“You Cannot Look at a Person and Tell Whether They’re Good or Bad. Evil Comes in All Shades and Colors”

The first black student to attend an all-white elementary school in the South was six-year-old first-grader Ruby Bridges, who broke this race barrier in New Orleans, Louisiana in 1960. Her parents wanted her to attend the all-white elementary school because they believed that she would get a better education there. Many people protested, and Federal marshals had to escort her to school to keep her safe. The adult Ms. Bridges said, “The truth of the matter is at six-years-old I knew absolutely nothing about what was going on. … The only thing that I was ever told is that I was going to attend a new school today, and, ‘Ruby, you better behave!’” The teachers at the school mostly refused to teach a black child. The exception was Barbara Henry, a white schoolteacher from Boston. Ms. Bridges said, “You cannot look at a person and tell whether they’re good or bad. Evil comes in all shades and colors. That is the lesson that I learned from the teacher that looked exactly like the people outside that threw things, spit, and yelled—she looked exactly like them, but she was different, and I knew that at six years old, because she showed me her heart.” Ms. Bridges also had support from people in her neighborhood: “I was escorted every day by Federal marshals, but everyone on my street walked behind the car every day… I would pass [the windows of a dry cleaners’ shop] every day, and all the men that worked in the dry cleaners would wave and say, ‘How are you doing today? You do good in school.’ So when I got my report card, I would stand by those windows … and they would see it and they would hand me dollar bills. … That’s a community, and that’s what we need again.”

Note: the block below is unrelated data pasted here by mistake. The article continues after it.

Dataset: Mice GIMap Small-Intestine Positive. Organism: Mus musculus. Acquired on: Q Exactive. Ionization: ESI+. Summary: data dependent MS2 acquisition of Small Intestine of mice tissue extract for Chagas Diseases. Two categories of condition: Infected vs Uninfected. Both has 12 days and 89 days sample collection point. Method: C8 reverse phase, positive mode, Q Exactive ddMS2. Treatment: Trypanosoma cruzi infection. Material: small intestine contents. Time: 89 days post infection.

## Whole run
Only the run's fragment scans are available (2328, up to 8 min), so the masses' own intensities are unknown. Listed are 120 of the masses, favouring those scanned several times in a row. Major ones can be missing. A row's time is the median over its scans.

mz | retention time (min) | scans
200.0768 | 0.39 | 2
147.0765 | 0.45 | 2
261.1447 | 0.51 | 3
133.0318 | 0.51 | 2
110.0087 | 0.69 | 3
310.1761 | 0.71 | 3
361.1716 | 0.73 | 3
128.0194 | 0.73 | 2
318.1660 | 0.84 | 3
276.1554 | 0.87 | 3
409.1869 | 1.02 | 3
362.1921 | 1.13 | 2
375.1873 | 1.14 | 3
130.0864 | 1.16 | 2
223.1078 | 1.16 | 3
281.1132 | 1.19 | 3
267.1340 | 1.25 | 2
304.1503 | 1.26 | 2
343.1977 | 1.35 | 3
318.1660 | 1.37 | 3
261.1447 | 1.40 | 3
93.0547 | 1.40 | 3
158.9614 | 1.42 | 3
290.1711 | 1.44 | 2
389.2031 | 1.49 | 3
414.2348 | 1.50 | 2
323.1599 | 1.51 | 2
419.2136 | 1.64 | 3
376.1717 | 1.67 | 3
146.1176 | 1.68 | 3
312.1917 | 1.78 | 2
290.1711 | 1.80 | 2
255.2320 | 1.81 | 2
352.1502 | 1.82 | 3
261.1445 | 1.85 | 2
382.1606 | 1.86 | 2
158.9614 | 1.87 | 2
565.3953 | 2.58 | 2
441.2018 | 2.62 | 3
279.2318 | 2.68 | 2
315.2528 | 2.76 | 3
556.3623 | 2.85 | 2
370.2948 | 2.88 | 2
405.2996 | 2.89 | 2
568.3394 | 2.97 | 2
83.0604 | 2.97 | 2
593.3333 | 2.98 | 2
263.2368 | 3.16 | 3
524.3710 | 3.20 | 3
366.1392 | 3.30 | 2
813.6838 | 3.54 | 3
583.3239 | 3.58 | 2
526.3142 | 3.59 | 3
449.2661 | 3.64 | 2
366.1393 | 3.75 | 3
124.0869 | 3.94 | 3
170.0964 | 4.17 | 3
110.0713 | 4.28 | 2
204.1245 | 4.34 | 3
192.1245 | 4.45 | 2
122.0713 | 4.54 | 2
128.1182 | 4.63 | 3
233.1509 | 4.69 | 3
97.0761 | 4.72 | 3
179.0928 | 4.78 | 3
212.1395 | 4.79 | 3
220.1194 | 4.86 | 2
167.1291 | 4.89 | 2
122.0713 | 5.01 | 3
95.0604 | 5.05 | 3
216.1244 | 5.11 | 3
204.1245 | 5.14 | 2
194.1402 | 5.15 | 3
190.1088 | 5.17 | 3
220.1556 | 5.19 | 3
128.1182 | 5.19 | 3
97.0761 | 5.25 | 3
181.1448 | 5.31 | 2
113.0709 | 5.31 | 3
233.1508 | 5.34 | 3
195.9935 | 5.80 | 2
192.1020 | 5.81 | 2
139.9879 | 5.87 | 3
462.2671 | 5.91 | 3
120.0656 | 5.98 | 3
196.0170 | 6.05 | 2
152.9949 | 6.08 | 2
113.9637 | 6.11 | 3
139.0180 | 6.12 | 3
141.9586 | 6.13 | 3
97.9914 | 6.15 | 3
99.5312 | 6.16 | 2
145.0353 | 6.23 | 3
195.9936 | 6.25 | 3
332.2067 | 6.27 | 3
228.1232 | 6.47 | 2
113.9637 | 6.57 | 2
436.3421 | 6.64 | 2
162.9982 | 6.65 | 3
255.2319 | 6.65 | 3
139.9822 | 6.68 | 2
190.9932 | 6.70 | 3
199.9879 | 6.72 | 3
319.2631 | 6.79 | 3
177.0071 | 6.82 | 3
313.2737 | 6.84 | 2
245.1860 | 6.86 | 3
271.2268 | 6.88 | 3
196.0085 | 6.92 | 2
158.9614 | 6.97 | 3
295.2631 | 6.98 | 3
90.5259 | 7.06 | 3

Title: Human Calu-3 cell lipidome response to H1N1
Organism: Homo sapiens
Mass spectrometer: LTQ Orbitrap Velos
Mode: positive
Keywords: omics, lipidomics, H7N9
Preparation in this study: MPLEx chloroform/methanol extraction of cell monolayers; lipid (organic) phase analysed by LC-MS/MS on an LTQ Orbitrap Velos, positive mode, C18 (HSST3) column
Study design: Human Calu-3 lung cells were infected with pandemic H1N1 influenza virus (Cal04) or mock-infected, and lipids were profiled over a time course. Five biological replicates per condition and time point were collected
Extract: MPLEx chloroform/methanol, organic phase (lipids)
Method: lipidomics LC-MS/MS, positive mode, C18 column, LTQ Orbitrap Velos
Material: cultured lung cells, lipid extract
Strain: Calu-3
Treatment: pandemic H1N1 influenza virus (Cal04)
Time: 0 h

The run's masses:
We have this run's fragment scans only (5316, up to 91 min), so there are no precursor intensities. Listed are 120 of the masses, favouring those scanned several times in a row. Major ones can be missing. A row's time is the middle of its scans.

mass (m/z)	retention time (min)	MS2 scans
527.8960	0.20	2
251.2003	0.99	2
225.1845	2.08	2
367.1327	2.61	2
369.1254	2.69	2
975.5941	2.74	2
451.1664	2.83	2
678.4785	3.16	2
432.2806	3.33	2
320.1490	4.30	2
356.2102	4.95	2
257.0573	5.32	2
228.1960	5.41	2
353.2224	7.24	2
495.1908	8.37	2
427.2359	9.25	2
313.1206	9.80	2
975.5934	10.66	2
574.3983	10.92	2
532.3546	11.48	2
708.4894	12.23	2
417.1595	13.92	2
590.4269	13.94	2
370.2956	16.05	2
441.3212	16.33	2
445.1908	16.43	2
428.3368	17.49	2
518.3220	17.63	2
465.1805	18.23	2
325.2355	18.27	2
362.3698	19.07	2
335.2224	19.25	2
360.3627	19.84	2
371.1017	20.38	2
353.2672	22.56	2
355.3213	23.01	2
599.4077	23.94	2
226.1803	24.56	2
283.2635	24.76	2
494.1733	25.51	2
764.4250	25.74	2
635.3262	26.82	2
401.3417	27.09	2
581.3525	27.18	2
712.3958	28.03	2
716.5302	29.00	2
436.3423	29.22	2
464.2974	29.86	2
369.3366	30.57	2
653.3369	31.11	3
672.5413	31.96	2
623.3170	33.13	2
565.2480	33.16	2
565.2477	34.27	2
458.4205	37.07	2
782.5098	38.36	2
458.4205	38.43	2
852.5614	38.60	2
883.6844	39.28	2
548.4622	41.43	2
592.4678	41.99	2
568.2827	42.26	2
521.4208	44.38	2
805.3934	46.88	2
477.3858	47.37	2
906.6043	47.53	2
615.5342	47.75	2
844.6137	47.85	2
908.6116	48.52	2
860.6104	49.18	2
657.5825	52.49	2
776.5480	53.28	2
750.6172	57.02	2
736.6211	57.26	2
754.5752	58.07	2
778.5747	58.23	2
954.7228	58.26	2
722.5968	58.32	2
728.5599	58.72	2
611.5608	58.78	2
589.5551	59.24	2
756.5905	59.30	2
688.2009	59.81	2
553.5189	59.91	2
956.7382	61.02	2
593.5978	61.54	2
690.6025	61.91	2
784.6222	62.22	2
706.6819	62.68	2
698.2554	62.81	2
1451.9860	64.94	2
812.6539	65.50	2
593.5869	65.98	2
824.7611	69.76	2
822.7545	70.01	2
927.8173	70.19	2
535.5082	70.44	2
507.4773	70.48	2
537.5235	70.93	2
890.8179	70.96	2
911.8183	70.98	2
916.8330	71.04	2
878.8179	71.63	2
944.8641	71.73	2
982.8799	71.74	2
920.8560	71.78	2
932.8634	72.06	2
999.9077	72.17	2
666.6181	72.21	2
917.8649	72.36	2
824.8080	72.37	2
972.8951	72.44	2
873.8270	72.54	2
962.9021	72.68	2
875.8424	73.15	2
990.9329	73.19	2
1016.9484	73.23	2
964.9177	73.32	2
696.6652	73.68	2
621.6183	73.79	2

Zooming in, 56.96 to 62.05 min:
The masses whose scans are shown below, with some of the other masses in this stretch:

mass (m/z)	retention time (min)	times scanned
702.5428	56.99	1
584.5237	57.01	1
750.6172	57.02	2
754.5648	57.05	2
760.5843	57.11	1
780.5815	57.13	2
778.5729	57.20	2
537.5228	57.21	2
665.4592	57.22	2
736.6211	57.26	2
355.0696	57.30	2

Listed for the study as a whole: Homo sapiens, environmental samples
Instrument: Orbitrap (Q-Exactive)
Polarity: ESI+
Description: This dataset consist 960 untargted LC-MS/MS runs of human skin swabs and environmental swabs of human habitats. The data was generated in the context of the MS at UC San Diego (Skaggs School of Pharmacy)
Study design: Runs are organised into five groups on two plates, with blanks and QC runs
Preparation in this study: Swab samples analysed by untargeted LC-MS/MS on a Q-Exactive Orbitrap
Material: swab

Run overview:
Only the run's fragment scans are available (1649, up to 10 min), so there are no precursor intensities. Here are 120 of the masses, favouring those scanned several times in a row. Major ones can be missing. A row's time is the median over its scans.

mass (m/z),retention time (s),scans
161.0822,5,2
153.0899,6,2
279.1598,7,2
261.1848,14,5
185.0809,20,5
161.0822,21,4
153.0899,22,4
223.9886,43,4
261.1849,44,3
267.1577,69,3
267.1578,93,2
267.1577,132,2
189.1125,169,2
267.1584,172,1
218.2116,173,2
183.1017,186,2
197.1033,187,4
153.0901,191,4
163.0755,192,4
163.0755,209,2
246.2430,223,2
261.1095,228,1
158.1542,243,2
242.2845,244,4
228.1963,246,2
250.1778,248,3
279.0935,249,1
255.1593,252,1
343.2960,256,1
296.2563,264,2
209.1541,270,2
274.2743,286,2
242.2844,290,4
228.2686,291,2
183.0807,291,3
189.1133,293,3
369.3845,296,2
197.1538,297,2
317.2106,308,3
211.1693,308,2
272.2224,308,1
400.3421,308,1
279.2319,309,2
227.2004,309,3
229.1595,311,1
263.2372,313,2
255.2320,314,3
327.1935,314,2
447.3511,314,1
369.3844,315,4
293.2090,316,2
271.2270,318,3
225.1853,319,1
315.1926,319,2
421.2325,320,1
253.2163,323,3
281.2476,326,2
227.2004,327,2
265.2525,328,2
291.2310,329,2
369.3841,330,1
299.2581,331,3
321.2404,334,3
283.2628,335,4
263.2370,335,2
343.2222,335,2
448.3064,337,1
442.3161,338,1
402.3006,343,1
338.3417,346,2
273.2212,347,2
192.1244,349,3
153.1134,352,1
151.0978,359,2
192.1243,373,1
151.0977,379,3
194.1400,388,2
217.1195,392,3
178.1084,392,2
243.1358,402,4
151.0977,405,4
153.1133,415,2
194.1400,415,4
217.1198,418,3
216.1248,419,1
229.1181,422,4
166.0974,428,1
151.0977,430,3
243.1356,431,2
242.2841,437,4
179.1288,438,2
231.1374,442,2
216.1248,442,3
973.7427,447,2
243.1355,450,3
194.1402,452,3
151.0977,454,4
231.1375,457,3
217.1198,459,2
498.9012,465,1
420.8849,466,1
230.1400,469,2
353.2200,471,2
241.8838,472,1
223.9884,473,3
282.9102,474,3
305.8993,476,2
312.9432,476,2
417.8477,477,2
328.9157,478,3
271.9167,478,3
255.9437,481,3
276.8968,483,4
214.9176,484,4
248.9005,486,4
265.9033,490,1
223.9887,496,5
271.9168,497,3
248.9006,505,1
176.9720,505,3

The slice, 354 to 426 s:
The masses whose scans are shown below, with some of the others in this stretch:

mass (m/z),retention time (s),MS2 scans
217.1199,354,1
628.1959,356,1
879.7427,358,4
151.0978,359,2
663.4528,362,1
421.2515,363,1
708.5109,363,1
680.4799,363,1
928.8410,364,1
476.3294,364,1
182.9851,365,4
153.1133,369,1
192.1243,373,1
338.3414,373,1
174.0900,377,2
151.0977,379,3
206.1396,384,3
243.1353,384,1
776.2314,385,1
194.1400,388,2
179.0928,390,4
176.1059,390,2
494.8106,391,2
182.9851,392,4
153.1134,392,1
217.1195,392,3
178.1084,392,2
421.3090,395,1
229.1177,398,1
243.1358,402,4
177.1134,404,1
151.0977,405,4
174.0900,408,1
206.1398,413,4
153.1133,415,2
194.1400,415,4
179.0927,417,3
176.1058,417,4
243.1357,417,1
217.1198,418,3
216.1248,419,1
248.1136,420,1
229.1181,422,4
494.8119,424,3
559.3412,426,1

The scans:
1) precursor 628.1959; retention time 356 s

For Further Information, “Inspiring Lessons From Ruby Bridges: A True American Heroine.” Huffington Post. 12 October 2012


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